“Bob has been at the helm of our system during a period of immense growth and change,” said Al DeYoung, chairman, EvergreenHealth Board of Commissioners. “We are grateful for his exceptional leadership, commitment to our organization, and dedication to advancing the health and well-being of this community, alongside our over 5,000 employees, providers and volunteers.”

In a message to staff today, Malte shared: “This was a difficult decision and one that I have been contemplating for a while. I love EvergreenHealth, my work, the people, and all that we have accomplished together. I know I will miss my work here and all of you who make EvergreenHealth such an amazing organization – both to me and to our entire community.

“Yet, I am also ready to pursue aspirations not yet fulfilled in my life, and to pay it forward. These include teaching health administration at the graduate level, volunteering in the community, and most importantly, spending more time with my wife Susi and our family, here in the Northwest where we’ve made our home.”

During his tenure as CEO, EvergreenHealth has gained both regional and national recognition as one of the top health systems for its performance and commitment to quality, safety, service, and value. For nine of the past 10 years, Healthgrades recognized the hospital among the top 5 percent in the nation for clinical excellence, and for the past two years, it was rated among the top 2 percent. EvergreenHealth was also the first in the state to receive a five-star quality rating from the Centers for Medicare and Medicaid, among many other awards and achievements.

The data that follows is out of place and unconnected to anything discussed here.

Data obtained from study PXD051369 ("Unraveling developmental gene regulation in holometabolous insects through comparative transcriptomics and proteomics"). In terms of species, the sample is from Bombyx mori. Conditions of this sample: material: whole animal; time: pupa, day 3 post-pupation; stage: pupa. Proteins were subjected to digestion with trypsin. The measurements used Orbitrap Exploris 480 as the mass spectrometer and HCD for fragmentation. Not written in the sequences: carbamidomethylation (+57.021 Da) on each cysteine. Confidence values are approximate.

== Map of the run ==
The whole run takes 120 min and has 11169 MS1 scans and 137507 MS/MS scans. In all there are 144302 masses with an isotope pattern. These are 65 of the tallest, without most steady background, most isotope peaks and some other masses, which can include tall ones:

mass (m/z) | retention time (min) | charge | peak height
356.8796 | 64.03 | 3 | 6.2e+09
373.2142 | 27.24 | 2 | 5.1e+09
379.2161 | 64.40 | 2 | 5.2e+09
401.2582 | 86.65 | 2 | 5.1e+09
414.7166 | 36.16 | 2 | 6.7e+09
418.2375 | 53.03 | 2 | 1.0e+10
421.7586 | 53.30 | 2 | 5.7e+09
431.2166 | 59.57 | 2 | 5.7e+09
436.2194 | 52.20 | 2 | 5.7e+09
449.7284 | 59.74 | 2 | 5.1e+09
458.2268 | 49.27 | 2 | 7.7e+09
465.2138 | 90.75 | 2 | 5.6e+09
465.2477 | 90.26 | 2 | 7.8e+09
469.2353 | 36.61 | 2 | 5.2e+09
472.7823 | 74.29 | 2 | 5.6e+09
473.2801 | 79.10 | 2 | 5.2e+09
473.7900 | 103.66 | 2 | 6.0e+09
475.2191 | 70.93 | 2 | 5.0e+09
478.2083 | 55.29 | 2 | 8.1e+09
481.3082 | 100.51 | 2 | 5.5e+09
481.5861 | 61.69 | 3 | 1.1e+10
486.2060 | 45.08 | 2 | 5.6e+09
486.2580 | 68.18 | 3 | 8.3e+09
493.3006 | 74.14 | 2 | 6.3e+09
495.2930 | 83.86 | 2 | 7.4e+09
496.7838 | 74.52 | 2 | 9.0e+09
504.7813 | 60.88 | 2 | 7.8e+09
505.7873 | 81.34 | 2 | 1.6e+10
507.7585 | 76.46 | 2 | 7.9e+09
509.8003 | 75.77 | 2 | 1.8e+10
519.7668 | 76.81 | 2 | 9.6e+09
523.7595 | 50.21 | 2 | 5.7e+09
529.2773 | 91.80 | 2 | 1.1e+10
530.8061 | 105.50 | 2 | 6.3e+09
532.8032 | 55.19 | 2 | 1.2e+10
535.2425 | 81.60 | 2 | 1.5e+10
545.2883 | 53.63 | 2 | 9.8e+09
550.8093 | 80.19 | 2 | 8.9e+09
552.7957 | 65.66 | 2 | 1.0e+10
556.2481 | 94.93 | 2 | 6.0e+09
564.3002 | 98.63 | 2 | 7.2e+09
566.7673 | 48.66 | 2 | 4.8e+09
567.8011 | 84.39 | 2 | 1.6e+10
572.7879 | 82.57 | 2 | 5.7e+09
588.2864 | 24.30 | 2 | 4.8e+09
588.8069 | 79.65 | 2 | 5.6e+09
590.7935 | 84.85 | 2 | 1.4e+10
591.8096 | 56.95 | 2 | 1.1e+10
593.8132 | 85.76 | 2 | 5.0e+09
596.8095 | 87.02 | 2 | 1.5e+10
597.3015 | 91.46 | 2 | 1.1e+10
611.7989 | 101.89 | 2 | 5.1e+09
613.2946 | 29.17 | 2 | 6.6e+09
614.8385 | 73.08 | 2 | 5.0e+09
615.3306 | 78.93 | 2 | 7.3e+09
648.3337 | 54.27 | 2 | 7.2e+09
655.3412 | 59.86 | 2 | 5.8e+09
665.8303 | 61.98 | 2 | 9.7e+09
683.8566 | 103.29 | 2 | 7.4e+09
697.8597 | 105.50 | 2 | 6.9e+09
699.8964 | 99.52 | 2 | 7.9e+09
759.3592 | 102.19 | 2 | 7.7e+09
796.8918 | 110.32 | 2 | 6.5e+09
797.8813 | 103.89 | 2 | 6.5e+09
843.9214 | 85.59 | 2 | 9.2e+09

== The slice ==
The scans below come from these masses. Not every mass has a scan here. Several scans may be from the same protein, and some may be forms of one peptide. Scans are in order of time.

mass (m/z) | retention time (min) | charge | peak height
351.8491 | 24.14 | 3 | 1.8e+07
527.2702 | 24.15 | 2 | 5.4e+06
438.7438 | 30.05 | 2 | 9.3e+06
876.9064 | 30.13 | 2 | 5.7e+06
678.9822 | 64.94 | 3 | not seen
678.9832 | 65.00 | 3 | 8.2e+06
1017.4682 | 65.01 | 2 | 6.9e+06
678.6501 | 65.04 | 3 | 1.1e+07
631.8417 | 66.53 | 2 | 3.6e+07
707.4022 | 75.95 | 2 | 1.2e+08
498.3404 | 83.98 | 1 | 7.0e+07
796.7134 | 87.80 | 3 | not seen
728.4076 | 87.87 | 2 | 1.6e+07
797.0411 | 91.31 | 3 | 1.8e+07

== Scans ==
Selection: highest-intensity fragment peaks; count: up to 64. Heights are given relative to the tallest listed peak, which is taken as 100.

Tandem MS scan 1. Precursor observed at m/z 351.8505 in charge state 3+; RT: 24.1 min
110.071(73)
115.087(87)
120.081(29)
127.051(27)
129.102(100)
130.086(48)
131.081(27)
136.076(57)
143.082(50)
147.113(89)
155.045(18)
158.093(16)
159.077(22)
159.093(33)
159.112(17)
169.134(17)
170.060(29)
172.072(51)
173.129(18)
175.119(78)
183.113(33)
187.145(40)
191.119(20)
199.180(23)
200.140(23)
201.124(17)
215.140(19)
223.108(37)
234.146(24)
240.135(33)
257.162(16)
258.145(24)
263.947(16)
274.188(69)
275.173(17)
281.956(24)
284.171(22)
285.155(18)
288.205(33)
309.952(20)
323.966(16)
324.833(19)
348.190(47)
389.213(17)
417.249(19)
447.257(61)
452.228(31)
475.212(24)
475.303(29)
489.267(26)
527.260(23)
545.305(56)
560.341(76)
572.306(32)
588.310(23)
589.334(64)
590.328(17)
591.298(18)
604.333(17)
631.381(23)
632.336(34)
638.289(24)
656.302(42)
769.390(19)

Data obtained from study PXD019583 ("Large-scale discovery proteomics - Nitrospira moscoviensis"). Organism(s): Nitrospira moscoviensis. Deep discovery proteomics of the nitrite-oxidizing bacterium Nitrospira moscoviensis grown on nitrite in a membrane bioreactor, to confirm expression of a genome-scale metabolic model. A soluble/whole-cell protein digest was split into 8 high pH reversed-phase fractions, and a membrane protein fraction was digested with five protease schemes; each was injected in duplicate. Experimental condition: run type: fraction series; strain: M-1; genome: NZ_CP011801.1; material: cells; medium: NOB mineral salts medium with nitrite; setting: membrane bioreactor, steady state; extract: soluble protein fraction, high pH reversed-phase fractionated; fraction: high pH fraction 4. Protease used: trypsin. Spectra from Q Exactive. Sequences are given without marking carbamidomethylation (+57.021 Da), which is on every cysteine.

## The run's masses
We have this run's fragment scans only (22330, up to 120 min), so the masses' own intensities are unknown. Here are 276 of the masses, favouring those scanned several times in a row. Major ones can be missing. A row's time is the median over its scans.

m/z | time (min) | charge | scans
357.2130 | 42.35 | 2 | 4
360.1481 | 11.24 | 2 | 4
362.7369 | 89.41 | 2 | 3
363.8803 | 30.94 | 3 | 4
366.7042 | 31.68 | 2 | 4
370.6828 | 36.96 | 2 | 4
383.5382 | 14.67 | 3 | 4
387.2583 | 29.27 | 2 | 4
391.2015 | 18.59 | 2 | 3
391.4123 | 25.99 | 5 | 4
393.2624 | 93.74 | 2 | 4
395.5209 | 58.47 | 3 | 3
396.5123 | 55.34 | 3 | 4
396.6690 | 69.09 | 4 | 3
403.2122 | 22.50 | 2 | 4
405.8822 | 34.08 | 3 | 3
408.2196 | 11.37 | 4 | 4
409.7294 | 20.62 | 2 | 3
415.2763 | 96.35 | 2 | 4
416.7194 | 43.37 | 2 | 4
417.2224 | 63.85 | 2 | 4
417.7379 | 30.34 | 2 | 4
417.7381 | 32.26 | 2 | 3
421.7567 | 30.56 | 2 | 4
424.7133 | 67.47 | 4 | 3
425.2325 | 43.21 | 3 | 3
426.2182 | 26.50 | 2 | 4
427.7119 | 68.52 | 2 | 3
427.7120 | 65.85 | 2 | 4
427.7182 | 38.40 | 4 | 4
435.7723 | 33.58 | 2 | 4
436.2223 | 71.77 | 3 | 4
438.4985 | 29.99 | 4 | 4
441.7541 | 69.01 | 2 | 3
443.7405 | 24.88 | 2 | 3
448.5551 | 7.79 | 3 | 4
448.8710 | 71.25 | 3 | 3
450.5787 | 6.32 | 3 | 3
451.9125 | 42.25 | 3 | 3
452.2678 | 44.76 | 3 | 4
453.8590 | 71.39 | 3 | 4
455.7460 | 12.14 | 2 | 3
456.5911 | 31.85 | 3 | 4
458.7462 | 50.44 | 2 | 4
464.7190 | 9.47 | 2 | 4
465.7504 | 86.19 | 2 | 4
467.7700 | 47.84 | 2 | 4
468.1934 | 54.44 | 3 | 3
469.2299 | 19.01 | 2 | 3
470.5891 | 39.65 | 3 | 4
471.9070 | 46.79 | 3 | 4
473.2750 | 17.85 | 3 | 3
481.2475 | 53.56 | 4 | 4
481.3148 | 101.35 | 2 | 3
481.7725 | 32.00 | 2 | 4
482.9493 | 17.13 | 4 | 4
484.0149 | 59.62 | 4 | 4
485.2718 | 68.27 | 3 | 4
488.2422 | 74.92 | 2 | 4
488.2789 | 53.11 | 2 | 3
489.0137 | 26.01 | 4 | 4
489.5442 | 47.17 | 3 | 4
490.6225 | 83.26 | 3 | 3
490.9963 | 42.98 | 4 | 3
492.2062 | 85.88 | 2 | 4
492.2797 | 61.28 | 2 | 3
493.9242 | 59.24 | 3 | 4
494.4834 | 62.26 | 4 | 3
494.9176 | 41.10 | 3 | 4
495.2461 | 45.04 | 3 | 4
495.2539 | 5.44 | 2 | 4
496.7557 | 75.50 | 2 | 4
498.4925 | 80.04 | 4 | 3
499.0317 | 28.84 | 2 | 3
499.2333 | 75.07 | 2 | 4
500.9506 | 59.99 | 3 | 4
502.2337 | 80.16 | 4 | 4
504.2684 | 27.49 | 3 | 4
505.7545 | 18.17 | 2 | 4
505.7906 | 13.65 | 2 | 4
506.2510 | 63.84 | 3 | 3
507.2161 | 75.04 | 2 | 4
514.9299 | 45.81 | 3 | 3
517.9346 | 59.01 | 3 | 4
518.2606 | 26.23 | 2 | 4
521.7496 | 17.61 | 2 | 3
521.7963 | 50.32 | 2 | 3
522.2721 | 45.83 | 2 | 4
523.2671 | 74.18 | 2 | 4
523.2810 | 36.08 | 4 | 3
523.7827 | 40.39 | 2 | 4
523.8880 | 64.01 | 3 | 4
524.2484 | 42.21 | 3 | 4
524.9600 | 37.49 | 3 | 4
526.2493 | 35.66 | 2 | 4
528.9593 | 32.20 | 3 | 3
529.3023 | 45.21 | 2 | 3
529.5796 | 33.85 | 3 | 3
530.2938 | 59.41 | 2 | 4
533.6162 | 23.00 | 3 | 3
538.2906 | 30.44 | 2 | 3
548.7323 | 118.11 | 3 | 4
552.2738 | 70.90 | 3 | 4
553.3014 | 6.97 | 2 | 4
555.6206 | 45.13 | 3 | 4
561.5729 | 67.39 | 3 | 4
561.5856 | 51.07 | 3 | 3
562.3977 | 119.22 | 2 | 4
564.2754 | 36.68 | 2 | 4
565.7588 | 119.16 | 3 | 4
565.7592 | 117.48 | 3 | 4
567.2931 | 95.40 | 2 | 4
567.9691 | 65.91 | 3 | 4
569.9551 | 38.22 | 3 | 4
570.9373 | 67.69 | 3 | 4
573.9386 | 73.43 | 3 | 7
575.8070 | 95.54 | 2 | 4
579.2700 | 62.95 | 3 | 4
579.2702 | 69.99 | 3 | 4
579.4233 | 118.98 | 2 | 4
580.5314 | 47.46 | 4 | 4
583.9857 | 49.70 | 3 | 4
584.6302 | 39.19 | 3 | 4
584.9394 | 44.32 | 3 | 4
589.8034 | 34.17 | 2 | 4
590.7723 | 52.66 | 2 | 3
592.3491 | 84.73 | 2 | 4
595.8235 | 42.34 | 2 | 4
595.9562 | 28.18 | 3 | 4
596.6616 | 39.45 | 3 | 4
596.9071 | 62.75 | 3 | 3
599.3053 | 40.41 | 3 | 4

Under Malte’s leadership, EvergreenHealth also expanded substantially into a two-hospital system, with a 310-provider multispecialty medical group, 12 primary care locations and five urgent care locations, as well as becoming the largest home care and home hospice network in the Puget Sound region.

Council "Neighborhood Conversation" at Audubon Elementary

Paige Norman, founder of "Education Hill Neighborhood Association" (EdNHA,) videoed Council's "Neighborhood Conversation" at Audubon El last Tuesday.  Affordable housing, the Overlake build-out, Overlake transportation, lots of discussion about removal of the Idylwood Park Cottonwoods.and the eagles there.   

The mayor said 1700 housing units have been built today, 1300 are under construction and 800 are in the permit review process. Hopefully the public will be notified of the status of these permits so we can comment to the Design Review Board before project approval. There's not enough color or architecture in our downtown buildings. 

LETTER: Council "Committee Of The Whole" passes, improves job performance

No. 1 of Series:  Council Committee Of The Whole

At Council's March 27th Regular Meeting council passed Ordinance 2917 that changes their 4:30 pm Tuesday Council Standing Committee meetings of 3 councilmembers to "Council Of The Whole Committee" meetings of 7 councilmembers.  The vote was 7-2 (Fields, Anderson.)